I hope to have your kind of fortitude if I ever find myself in the same situation.

  7. Wow! I can’t believe you did that. You’re a braver woman than I.

  8. Bonza!!!!! Love the colour and the pattern is delightful, even better now you have finished your ‘surgery’!!!

  9. Wow!! That’s a good trick to have up your sleeve! The rest of us plebians would frog away. Ribbit, ribbit…

  10. Rebecca

    ok, before i thought you were an amazing knitter.

    now you are a knitting goddess in my book and i bow in awe before you.

    just looking at that made my head spin.

  11. ladyoctavia

    Very pretty and go you doing the localized surgery (liberating isn’t?)

  12. Very daring surgery there doctor. Congrats on the success!

  13. I absolutely love having learned to do that. It’s saved me so much time and heart ache.

  14. Sometimes plain is good! That sweater is going to be lovely though.

  15. Kai

    Great sweater.. I love it! The cable surgery though. Honey, I am in awe. I think I’d have wept, had a few drinks, maybe some chocolate, forgotten about the project and started something else and maybe, in about 10 years, gone back and sorted it out! :)

  16. Good job on the cable fixing! I had to fix some lace the other day, similar situation, bit of a nightmare! The colour is gorgeous!

  17. Soo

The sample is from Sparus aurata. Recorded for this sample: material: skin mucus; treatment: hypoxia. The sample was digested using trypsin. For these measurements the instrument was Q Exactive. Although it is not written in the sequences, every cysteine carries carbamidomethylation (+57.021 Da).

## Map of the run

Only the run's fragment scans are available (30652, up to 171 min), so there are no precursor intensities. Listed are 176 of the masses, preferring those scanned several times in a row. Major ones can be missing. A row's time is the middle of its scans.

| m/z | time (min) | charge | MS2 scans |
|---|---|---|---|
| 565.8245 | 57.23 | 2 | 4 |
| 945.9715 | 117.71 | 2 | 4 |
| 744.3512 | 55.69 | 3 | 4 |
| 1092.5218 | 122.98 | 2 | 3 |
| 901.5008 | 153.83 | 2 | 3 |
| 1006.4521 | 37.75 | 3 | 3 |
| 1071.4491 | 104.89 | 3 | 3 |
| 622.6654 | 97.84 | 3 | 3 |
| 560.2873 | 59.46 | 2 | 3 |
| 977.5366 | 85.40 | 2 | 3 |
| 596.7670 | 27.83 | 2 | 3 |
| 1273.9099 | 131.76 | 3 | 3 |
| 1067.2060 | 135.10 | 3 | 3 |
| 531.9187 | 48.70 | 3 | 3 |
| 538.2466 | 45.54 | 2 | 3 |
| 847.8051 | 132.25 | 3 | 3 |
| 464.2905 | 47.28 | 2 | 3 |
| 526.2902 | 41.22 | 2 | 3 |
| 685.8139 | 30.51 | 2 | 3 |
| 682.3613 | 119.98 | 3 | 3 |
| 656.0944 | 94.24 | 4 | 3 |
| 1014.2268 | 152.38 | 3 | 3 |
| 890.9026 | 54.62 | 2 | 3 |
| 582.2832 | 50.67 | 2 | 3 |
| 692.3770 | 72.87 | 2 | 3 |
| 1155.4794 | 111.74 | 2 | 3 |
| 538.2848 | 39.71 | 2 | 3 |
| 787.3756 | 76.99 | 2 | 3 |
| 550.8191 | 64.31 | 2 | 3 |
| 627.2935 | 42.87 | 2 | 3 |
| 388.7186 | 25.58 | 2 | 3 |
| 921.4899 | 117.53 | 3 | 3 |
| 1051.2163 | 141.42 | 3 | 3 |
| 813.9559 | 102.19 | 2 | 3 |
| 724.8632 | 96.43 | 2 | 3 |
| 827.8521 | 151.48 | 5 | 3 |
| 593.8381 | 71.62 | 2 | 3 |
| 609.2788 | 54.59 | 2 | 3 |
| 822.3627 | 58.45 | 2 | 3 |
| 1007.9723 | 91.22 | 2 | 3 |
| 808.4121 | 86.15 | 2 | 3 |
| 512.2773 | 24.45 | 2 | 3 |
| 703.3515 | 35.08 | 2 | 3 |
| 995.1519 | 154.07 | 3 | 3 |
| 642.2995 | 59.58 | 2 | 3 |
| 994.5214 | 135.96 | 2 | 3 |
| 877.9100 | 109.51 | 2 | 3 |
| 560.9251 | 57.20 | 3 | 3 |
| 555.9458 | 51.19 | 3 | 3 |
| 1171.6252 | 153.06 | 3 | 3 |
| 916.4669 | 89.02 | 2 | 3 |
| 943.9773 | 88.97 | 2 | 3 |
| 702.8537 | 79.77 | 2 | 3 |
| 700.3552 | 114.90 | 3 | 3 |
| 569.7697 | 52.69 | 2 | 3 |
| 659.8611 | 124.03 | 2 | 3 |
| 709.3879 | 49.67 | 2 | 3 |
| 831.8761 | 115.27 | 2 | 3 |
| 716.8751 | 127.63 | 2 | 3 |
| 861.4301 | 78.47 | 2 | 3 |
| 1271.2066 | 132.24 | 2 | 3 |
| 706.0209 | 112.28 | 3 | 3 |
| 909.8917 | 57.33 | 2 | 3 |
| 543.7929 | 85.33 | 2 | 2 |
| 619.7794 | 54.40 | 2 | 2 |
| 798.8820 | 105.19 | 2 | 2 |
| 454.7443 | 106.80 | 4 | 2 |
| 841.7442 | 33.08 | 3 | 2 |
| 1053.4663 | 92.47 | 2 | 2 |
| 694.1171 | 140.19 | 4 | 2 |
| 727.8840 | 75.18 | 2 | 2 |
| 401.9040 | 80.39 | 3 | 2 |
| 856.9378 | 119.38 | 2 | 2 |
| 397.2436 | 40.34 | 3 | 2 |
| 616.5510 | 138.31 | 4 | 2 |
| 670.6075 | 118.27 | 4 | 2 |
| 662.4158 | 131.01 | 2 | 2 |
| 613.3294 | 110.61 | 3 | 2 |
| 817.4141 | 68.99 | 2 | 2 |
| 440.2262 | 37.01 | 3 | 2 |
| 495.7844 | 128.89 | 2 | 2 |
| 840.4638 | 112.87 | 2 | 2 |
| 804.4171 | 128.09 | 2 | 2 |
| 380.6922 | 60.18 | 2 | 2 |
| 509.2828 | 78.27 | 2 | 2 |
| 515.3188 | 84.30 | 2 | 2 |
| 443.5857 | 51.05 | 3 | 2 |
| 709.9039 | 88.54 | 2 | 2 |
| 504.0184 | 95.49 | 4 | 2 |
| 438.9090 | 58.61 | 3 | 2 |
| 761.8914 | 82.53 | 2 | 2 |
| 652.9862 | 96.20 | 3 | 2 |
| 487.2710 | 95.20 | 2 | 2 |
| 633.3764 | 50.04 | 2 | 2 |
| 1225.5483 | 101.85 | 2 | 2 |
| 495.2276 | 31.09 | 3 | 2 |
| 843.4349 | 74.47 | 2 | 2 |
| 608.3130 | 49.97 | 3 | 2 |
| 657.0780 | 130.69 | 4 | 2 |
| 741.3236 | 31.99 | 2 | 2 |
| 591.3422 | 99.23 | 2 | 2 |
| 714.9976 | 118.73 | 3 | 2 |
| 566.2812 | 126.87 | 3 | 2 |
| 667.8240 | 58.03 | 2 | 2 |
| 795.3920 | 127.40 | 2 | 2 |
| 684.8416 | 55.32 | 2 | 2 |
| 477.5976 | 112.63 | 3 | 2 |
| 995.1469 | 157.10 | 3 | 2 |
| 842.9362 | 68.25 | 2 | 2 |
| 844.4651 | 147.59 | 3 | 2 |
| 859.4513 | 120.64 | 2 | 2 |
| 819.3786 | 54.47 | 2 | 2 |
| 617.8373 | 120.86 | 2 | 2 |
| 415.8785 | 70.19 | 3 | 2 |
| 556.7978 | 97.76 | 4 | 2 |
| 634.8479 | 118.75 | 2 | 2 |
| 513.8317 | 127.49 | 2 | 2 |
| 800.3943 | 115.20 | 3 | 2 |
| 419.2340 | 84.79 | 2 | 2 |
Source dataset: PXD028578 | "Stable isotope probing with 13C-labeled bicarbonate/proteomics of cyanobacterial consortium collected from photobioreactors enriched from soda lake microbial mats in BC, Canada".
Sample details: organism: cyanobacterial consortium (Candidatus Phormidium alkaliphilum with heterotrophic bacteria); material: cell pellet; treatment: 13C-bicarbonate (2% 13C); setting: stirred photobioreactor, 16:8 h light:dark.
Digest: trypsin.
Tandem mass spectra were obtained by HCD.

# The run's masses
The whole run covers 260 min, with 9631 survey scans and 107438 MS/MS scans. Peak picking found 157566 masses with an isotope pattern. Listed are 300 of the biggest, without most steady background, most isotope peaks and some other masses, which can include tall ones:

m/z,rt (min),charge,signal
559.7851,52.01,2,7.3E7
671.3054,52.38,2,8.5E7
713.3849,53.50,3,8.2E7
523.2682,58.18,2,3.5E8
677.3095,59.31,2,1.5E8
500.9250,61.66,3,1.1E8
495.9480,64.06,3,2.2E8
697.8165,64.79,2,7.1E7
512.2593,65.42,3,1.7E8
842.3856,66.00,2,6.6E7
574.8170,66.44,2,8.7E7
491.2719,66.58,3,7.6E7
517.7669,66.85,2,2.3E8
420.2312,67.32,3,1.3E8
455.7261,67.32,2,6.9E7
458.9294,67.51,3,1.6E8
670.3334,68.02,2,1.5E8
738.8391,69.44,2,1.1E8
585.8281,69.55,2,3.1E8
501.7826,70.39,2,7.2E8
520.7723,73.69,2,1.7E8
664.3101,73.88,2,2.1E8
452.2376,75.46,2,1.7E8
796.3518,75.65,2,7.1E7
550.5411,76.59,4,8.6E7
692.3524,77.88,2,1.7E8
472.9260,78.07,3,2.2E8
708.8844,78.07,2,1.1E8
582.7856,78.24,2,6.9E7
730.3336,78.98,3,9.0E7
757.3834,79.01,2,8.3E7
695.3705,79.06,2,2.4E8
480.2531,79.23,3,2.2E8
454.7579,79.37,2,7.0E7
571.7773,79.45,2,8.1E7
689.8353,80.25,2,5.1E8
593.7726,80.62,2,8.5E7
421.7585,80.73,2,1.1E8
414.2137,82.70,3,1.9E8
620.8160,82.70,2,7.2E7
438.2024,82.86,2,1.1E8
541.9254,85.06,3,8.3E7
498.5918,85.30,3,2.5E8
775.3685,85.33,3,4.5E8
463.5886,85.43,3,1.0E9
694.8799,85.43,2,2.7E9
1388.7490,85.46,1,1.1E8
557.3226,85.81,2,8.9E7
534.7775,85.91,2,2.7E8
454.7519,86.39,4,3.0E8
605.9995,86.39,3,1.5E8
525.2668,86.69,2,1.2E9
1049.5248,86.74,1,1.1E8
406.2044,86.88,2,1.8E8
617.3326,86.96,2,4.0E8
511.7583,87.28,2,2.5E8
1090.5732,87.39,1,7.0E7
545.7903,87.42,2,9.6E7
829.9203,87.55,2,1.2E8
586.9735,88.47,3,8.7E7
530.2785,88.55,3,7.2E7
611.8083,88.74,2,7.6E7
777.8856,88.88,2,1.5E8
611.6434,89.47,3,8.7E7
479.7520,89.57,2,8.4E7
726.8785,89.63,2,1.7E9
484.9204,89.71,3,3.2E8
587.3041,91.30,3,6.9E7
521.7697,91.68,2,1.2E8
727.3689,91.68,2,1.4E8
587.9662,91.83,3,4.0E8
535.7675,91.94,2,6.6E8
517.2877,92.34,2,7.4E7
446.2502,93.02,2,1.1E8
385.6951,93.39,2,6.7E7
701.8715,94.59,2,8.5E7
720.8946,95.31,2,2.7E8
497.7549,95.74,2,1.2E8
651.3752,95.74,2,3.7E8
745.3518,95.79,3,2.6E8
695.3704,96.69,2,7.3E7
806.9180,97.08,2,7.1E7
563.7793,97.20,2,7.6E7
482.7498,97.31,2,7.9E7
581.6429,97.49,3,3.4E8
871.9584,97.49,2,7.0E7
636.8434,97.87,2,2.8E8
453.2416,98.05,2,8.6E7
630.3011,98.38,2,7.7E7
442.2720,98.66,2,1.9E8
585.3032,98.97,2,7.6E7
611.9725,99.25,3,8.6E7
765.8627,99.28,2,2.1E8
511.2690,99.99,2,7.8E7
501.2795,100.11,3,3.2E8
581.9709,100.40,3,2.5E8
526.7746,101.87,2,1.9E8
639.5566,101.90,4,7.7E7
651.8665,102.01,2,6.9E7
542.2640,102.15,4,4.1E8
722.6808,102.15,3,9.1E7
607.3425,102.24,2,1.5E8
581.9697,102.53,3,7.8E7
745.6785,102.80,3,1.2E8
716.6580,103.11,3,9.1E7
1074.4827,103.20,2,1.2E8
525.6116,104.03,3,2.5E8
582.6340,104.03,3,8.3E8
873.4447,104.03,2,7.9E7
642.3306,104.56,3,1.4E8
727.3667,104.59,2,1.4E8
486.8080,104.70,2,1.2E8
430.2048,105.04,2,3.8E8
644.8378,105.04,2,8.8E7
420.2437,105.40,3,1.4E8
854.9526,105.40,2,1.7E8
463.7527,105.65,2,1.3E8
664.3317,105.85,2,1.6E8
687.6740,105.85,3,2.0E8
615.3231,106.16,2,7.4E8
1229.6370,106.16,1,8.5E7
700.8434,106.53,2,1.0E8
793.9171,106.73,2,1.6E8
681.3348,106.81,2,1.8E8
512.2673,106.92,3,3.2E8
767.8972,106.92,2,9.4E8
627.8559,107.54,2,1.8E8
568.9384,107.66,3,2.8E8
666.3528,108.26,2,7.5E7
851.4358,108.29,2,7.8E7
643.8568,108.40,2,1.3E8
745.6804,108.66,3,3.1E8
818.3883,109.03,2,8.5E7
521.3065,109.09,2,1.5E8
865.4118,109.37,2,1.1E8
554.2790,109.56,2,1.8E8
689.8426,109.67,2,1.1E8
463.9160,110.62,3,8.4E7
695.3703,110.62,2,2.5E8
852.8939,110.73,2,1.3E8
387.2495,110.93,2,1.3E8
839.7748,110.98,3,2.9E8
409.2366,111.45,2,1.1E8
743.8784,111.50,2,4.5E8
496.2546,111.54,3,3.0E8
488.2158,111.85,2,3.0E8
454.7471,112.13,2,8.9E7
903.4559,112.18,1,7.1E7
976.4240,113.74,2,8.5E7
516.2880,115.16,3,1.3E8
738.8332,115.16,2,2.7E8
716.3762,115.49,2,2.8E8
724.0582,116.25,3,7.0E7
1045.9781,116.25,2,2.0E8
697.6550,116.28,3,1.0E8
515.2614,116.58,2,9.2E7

Great fixing job!

  18. isn’t it great when we can do minor surgery instead of a major rip??? great job….you’d never know!

  19. I totally would have ripped back, but I’m glad you posted this- it’ll give me a bit of courage the next time I’m needing to fix cables!

  20. Michelle

    Thanks for posting all the photos of your re-do. I’d only understood that process IN THEORY until you showed what it looked like.

  21. Wow! Good for you – that’s an amazing surgery. Patience of a knit-saint, I believe.
    Funny thing is, I used that very same cable on one of my sweaters, and made the very same mistake (many, many moons ago). Instead of being smart and skilled like you, I had to rip back all those rows! It was rather soul-crushing.
    It’s good to see there is another way :)

  22. birdwoman

    Wow, that’s impressive knitting! Thanks for the link, too – I love cables and it’s only a matter of time before I do something like that…

  23. I need a “wee drinky” just thinking about doing what you did! I would have ripped back! Of course I would need more than a wee drinky to consider knitting that. As always, in awe…

  24. Gasp!
    Whew!
    Looking forward to that review…

  25. Holy cow, Glenda… Why didn’t you just frog…? However– I’m glad it turned out. Hope that drinkie was good..

  26. Marie

    Oh it warms my heart to see evidence that I’m not the only one who makes repeated mistakes! Thanks for sharing this!

  27. Meg

    I need a wee drinkie just looking at your pictures. Gracious! I stand in constant awe of you fearless knitters!

  28. Ann

    Wow – that’s great surgery work. I doubt that I can perform such a delicate task. Great work.

  29. Pingback: Meanwhile « Knitting to Stay Sane